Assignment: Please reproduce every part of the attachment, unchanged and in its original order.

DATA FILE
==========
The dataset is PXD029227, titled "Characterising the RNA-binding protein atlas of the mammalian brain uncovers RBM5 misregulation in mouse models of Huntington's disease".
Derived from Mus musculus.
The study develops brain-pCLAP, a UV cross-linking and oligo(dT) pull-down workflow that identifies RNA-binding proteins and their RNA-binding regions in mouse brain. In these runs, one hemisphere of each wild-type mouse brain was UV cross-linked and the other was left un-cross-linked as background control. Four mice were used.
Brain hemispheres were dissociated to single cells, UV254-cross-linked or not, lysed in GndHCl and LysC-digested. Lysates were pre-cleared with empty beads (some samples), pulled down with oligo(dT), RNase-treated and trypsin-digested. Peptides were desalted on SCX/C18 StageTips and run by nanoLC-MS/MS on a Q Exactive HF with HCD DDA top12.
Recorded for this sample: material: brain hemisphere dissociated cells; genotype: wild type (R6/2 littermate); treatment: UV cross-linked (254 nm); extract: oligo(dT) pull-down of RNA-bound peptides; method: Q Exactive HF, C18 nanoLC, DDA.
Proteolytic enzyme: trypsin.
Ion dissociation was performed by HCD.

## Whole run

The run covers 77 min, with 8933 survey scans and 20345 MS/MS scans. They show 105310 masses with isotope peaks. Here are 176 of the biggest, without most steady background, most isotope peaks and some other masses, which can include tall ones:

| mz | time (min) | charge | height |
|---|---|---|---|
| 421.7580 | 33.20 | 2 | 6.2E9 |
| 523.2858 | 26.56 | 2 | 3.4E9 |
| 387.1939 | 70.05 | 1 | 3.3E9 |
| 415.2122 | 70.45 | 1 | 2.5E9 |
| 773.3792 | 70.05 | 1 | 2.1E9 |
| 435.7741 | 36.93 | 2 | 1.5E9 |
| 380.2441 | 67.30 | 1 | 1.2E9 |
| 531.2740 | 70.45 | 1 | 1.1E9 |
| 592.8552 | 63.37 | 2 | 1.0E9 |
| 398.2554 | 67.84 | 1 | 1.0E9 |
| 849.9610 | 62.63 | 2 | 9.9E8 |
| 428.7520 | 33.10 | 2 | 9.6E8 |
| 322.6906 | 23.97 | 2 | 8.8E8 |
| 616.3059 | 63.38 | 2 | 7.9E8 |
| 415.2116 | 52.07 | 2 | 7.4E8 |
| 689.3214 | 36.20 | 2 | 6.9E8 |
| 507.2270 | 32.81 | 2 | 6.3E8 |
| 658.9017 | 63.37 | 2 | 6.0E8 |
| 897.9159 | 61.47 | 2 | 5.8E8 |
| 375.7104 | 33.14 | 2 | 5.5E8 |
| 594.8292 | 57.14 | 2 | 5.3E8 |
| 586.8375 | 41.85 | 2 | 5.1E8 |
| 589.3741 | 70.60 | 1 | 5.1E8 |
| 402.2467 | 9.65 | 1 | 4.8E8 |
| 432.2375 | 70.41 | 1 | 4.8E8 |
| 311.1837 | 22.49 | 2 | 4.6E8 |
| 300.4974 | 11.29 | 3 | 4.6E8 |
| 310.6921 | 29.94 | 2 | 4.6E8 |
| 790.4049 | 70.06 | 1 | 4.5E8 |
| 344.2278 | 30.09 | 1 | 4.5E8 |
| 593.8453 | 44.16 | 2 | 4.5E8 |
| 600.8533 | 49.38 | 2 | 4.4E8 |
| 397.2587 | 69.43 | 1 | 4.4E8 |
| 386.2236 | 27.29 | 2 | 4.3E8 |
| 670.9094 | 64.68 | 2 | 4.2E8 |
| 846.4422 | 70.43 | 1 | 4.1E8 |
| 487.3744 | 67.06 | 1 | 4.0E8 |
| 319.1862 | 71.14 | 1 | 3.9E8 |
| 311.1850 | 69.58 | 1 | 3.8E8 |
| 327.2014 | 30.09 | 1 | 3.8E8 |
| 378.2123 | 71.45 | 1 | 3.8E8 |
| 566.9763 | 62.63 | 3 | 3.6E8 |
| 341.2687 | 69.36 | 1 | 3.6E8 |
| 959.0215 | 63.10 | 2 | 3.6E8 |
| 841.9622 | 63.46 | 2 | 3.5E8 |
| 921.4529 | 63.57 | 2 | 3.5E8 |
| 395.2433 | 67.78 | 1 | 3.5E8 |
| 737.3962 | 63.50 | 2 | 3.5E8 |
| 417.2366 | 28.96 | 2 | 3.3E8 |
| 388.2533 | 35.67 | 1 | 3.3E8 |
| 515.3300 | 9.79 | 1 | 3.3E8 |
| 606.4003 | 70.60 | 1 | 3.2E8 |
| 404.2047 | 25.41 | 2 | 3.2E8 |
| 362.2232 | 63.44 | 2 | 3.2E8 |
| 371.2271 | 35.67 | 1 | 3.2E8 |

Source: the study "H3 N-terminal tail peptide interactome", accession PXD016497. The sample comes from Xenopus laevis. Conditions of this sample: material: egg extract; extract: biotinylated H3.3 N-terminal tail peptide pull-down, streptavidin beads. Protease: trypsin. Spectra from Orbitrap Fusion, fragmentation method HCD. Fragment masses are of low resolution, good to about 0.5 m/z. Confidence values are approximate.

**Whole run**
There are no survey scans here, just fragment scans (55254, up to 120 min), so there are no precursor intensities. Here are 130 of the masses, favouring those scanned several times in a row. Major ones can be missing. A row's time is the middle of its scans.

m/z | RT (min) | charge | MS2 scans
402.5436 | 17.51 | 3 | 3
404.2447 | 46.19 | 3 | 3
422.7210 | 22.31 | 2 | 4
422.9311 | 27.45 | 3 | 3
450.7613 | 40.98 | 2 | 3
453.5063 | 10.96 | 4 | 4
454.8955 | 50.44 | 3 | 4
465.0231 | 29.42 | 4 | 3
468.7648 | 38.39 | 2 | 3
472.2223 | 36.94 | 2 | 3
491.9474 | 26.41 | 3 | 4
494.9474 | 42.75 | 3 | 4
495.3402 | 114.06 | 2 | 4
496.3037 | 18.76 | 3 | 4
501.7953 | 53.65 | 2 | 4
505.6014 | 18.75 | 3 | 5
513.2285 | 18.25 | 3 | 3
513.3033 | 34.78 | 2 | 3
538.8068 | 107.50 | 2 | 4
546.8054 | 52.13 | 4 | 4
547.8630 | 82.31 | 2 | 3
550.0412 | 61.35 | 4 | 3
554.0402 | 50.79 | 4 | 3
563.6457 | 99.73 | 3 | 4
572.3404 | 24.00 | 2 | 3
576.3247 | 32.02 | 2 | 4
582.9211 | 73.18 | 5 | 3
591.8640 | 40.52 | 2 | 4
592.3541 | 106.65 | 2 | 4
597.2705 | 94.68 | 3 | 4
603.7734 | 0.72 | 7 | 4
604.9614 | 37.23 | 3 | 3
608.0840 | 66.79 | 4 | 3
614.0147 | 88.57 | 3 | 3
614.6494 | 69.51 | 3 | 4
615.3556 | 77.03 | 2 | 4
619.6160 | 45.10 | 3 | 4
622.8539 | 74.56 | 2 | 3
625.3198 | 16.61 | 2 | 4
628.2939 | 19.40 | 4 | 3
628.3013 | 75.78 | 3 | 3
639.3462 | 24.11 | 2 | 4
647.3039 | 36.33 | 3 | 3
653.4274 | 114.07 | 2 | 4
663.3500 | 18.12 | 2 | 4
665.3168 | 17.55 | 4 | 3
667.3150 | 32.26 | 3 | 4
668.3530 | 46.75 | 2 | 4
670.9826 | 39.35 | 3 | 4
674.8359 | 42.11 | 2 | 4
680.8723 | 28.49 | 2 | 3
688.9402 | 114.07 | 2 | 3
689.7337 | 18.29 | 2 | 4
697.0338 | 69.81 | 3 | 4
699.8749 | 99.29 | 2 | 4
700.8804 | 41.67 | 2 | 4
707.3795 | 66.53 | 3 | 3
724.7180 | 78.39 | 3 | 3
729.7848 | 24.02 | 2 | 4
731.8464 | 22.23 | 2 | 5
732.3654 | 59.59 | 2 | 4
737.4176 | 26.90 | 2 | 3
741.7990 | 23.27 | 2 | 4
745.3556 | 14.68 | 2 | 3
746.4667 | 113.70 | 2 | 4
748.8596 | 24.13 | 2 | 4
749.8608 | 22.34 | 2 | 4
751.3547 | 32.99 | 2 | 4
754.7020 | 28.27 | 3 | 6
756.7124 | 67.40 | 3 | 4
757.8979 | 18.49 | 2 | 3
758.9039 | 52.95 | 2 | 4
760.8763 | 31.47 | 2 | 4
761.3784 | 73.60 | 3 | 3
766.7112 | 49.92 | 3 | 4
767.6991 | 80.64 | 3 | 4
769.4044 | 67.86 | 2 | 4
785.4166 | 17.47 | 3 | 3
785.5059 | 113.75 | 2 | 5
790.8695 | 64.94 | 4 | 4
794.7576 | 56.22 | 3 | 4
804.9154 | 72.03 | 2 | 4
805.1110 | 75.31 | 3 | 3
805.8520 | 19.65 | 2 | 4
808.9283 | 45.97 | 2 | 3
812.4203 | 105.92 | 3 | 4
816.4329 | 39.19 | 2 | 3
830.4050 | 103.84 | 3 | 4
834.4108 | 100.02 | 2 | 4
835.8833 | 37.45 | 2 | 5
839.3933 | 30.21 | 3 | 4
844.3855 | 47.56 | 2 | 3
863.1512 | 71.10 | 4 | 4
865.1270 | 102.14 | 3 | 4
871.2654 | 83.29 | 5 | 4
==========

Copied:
The dataset is PXD029227, titled "Characterising the RNA-binding protein atlas of the mammalian brain uncovers RBM5 misregulation in mouse models of Huntington's disease".
Derived from Mus musculus.
The study develops brain-pCLAP, a UV cross-linking and oligo(dT) pull-down workflow that identifies RNA-binding proteins and their RNA-binding regions in mouse brain. In these runs, one hemisphere of each wild-type mouse brain was UV cross-linked and the other was left un-cross-linked as background control. Four mice were used.
Brain hemispheres were dissociated to single cells, UV254-cross-linked or not, lysed in GndHCl and LysC-digested. Lysates were pre-cleared with empty beads (some samples), pulled down with oligo(dT), RNase-treated and trypsin-digested. Peptides were desalted on SCX/C18 StageTips and run by nanoLC-MS/MS on a Q Exactive HF with HCD DDA top12.
Recorded for this sample: material: brain hemisphere dissociated cells; genotype: wild type (R6/2 littermate); treatment: UV cross-linked (254 nm); extract: oligo(dT) pull-down of RNA-bound peptides; method: Q Exactive HF, C18 nanoLC, DDA.
Proteolytic enzyme: trypsin.
Ion dissociation was performed by HCD.

## Whole run

The run covers 77 min, with 8933 survey scans and 20345 MS/MS scans. They show 105310 masses with isotope peaks. Here are 176 of the biggest, without most steady background, most isotope peaks and some other masses, which can include tall ones:

| mz | time (min) | charge | height |
|---|---|---|---|
| 421.7580 | 33.20 | 2 | 6.2E9 |
| 523.2858 | 26.56 | 2 | 3.4E9 |
| 387.1939 | 70.05 | 1 | 3.3E9 |
| 415.2122 | 70.45 | 1 | 2.5E9 |
| 773.3792 | 70.05 | 1 | 2.1E9 |
| 435.7741 | 36.93 | 2 | 1.5E9 |
| 380.2441 | 67.30 | 1 | 1.2E9 |
| 531.2740 | 70.45 | 1 | 1.1E9 |
| 592.8552 | 63.37 | 2 | 1.0E9 |
| 398.2554 | 67.84 | 1 | 1.0E9 |
| 849.9610 | 62.63 | 2 | 9.9E8 |
| 428.7520 | 33.10 | 2 | 9.6E8 |
| 322.6906 | 23.97 | 2 | 8.8E8 |
| 616.3059 | 63.38 | 2 | 7.9E8 |
| 415.2116 | 52.07 | 2 | 7.4E8 |
| 689.3214 | 36.20 | 2 | 6.9E8 |
| 507.2270 | 32.81 | 2 | 6.3E8 |
| 658.9017 | 63.37 | 2 | 6.0E8 |
| 897.9159 | 61.47 | 2 | 5.8E8 |
| 375.7104 | 33.14 | 2 | 5.5E8 |
| 594.8292 | 57.14 | 2 | 5.3E8 |
| 586.8375 | 41.85 | 2 | 5.1E8 |
| 589.3741 | 70.60 | 1 | 5.1E8 |
| 402.2467 | 9.65 | 1 | 4.8E8 |
| 432.2375 | 70.41 | 1 | 4.8E8 |
| 311.1837 | 22.49 | 2 | 4.6E8 |
| 300.4974 | 11.29 | 3 | 4.6E8 |
| 310.6921 | 29.94 | 2 | 4.6E8 |
| 790.4049 | 70.06 | 1 | 4.5E8 |
| 344.2278 | 30.09 | 1 | 4.5E8 |
| 593.8453 | 44.16 | 2 | 4.5E8 |
| 600.8533 | 49.38 | 2 | 4.4E8 |
| 397.2587 | 69.43 | 1 | 4.4E8 |
| 386.2236 | 27.29 | 2 | 4.3E8 |
| 670.9094 | 64.68 | 2 | 4.2E8 |
| 846.4422 | 70.43 | 1 | 4.1E8 |
| 487.3744 | 67.06 | 1 | 4.0E8 |
| 319.1862 | 71.14 | 1 | 3.9E8 |
| 311.1850 | 69.58 | 1 | 3.8E8 |
| 327.2014 | 30.09 | 1 | 3.8E8 |
| 378.2123 | 71.45 | 1 | 3.8E8 |
| 566.9763 | 62.63 | 3 | 3.6E8 |
| 341.2687 | 69.36 | 1 | 3.6E8 |
| 959.0215 | 63.10 | 2 | 3.6E8 |
| 841.9622 | 63.46 | 2 | 3.5E8 |
| 921.4529 | 63.57 | 2 | 3.5E8 |
| 395.2433 | 67.78 | 1 | 3.5E8 |
| 737.3962 | 63.50 | 2 | 3.5E8 |
| 417.2366 | 28.96 | 2 | 3.3E8 |
| 388.2533 | 35.67 | 1 | 3.3E8 |
| 515.3300 | 9.79 | 1 | 3.3E8 |
| 606.4003 | 70.60 | 1 | 3.2E8 |
| 404.2047 | 25.41 | 2 | 3.2E8 |
| 362.2232 | 63.44 | 2 | 3.2E8 |
| 371.2271 | 35.67 | 1 | 3.2E8 |

Source: the study "H3 N-terminal tail peptide interactome", accession PXD016497. The sample comes from Xenopus laevis. Conditions of this sample: material: egg extract; extract: biotinylated H3.3 N-terminal tail peptide pull-down, streptavidin beads. Protease: trypsin. Spectra from Orbitrap Fusion, fragmentation method HCD. Fragment masses are of low resolution, good to about 0.5 m/z. Confidence values are approximate.

**Whole run**
There are no survey scans here, just fragment scans (55254, up to 120 min), so there are no precursor intensities. Here are 130 of the masses, favouring those scanned several times in a row. Major ones can be missing. A row's time is the middle of its scans.

m/z | RT (min) | charge | MS2 scans
402.5436 | 17.51 | 3 | 3
404.2447 | 46.19 | 3 | 3
422.7210 | 22.31 | 2 | 4
422.9311 | 27.45 | 3 | 3
450.7613 | 40.98 | 2 | 3
453.5063 | 10.96 | 4 | 4
454.8955 | 50.44 | 3 | 4
465.0231 | 29.42 | 4 | 3
468.7648 | 38.39 | 2 | 3
472.2223 | 36.94 | 2 | 3
491.9474 | 26.41 | 3 | 4
494.9474 | 42.75 | 3 | 4
495.3402 | 114.06 | 2 | 4
496.3037 | 18.76 | 3 | 4
501.7953 | 53.65 | 2 | 4
505.6014 | 18.75 | 3 | 5
513.2285 | 18.25 | 3 | 3
513.3033 | 34.78 | 2 | 3
538.8068 | 107.50 | 2 | 4
546.8054 | 52.13 | 4 | 4
547.8630 | 82.31 | 2 | 3
550.0412 | 61.35 | 4 | 3
554.0402 | 50.79 | 4 | 3
563.6457 | 99.73 | 3 | 4
572.3404 | 24.00 | 2 | 3
576.3247 | 32.02 | 2 | 4
582.9211 | 73.18 | 5 | 3
591.8640 | 40.52 | 2 | 4
592.3541 | 106.65 | 2 | 4
597.2705 | 94.68 | 3 | 4
603.7734 | 0.72 | 7 | 4
604.9614 | 37.23 | 3 | 3
608.0840 | 66.79 | 4 | 3
614.0147 | 88.57 | 3 | 3
614.6494 | 69.51 | 3 | 4
615.3556 | 77.03 | 2 | 4
619.6160 | 45.10 | 3 | 4
622.8539 | 74.56 | 2 | 3
625.3198 | 16.61 | 2 | 4
628.2939 | 19.40 | 4 | 3
628.3013 | 75.78 | 3 | 3
639.3462 | 24.11 | 2 | 4
647.3039 | 36.33 | 3 | 3
653.4274 | 114.07 | 2 | 4
663.3500 | 18.12 | 2 | 4
665.3168 | 17.55 | 4 | 3
667.3150 | 32.26 | 3 | 4
668.3530 | 46.75 | 2 | 4
670.9826 | 39.35 | 3 | 4
674.8359 | 42.11 | 2 | 4
680.8723 | 28.49 | 2 | 3
688.9402 | 114.07 | 2 | 3
689.7337 | 18.29 | 2 | 4
697.0338 | 69.81 | 3 | 4
699.8749 | 99.29 | 2 | 4
700.8804 | 41.67 | 2 | 4
707.3795 | 66.53 | 3 | 3
724.7180 | 78.39 | 3 | 3
729.7848 | 24.02 | 2 | 4
731.8464 | 22.23 | 2 | 5
732.3654 | 59.59 | 2 | 4
737.4176 | 26.90 | 2 | 3
741.7990 | 23.27 | 2 | 4
745.3556 | 14.68 | 2 | 3
746.4667 | 113.70 | 2 | 4
748.8596 | 24.13 | 2 | 4
749.8608 | 22.34 | 2 | 4
751.3547 | 32.99 | 2 | 4
754.7020 | 28.27 | 3 | 6
756.7124 | 67.40 | 3 | 4
757.8979 | 18.49 | 2 | 3
758.9039 | 52.95 | 2 | 4
760.8763 | 31.47 | 2 | 4
761.3784 | 73.60 | 3 | 3
766.7112 | 49.92 | 3 | 4
767.6991 | 80.64 | 3 | 4
769.4044 | 67.86 | 2 | 4
785.4166 | 17.47 | 3 | 3
785.5059 | 113.75 | 2 | 5
790.8695 | 64.94 | 4 | 4
794.7576 | 56.22 | 3 | 4
804.9154 | 72.03 | 2 | 4
805.1110 | 75.31 | 3 | 3
805.8520 | 19.65 | 2 | 4
808.9283 | 45.97 | 2 | 3
812.4203 | 105.92 | 3 | 4
816.4329 | 39.19 | 2 | 3
830.4050 | 103.84 | 3 | 4
834.4108 | 100.02 | 2 | 4
835.8833 | 37.45 | 2 | 5
839.3933 | 30.21 | 3 | 4
844.3855 | 47.56 | 2 | 3
863.1512 | 71.10 | 4 | 4
865.1270 | 102.14 | 3 | 4
871.2654 | 83.29 | 5 | 4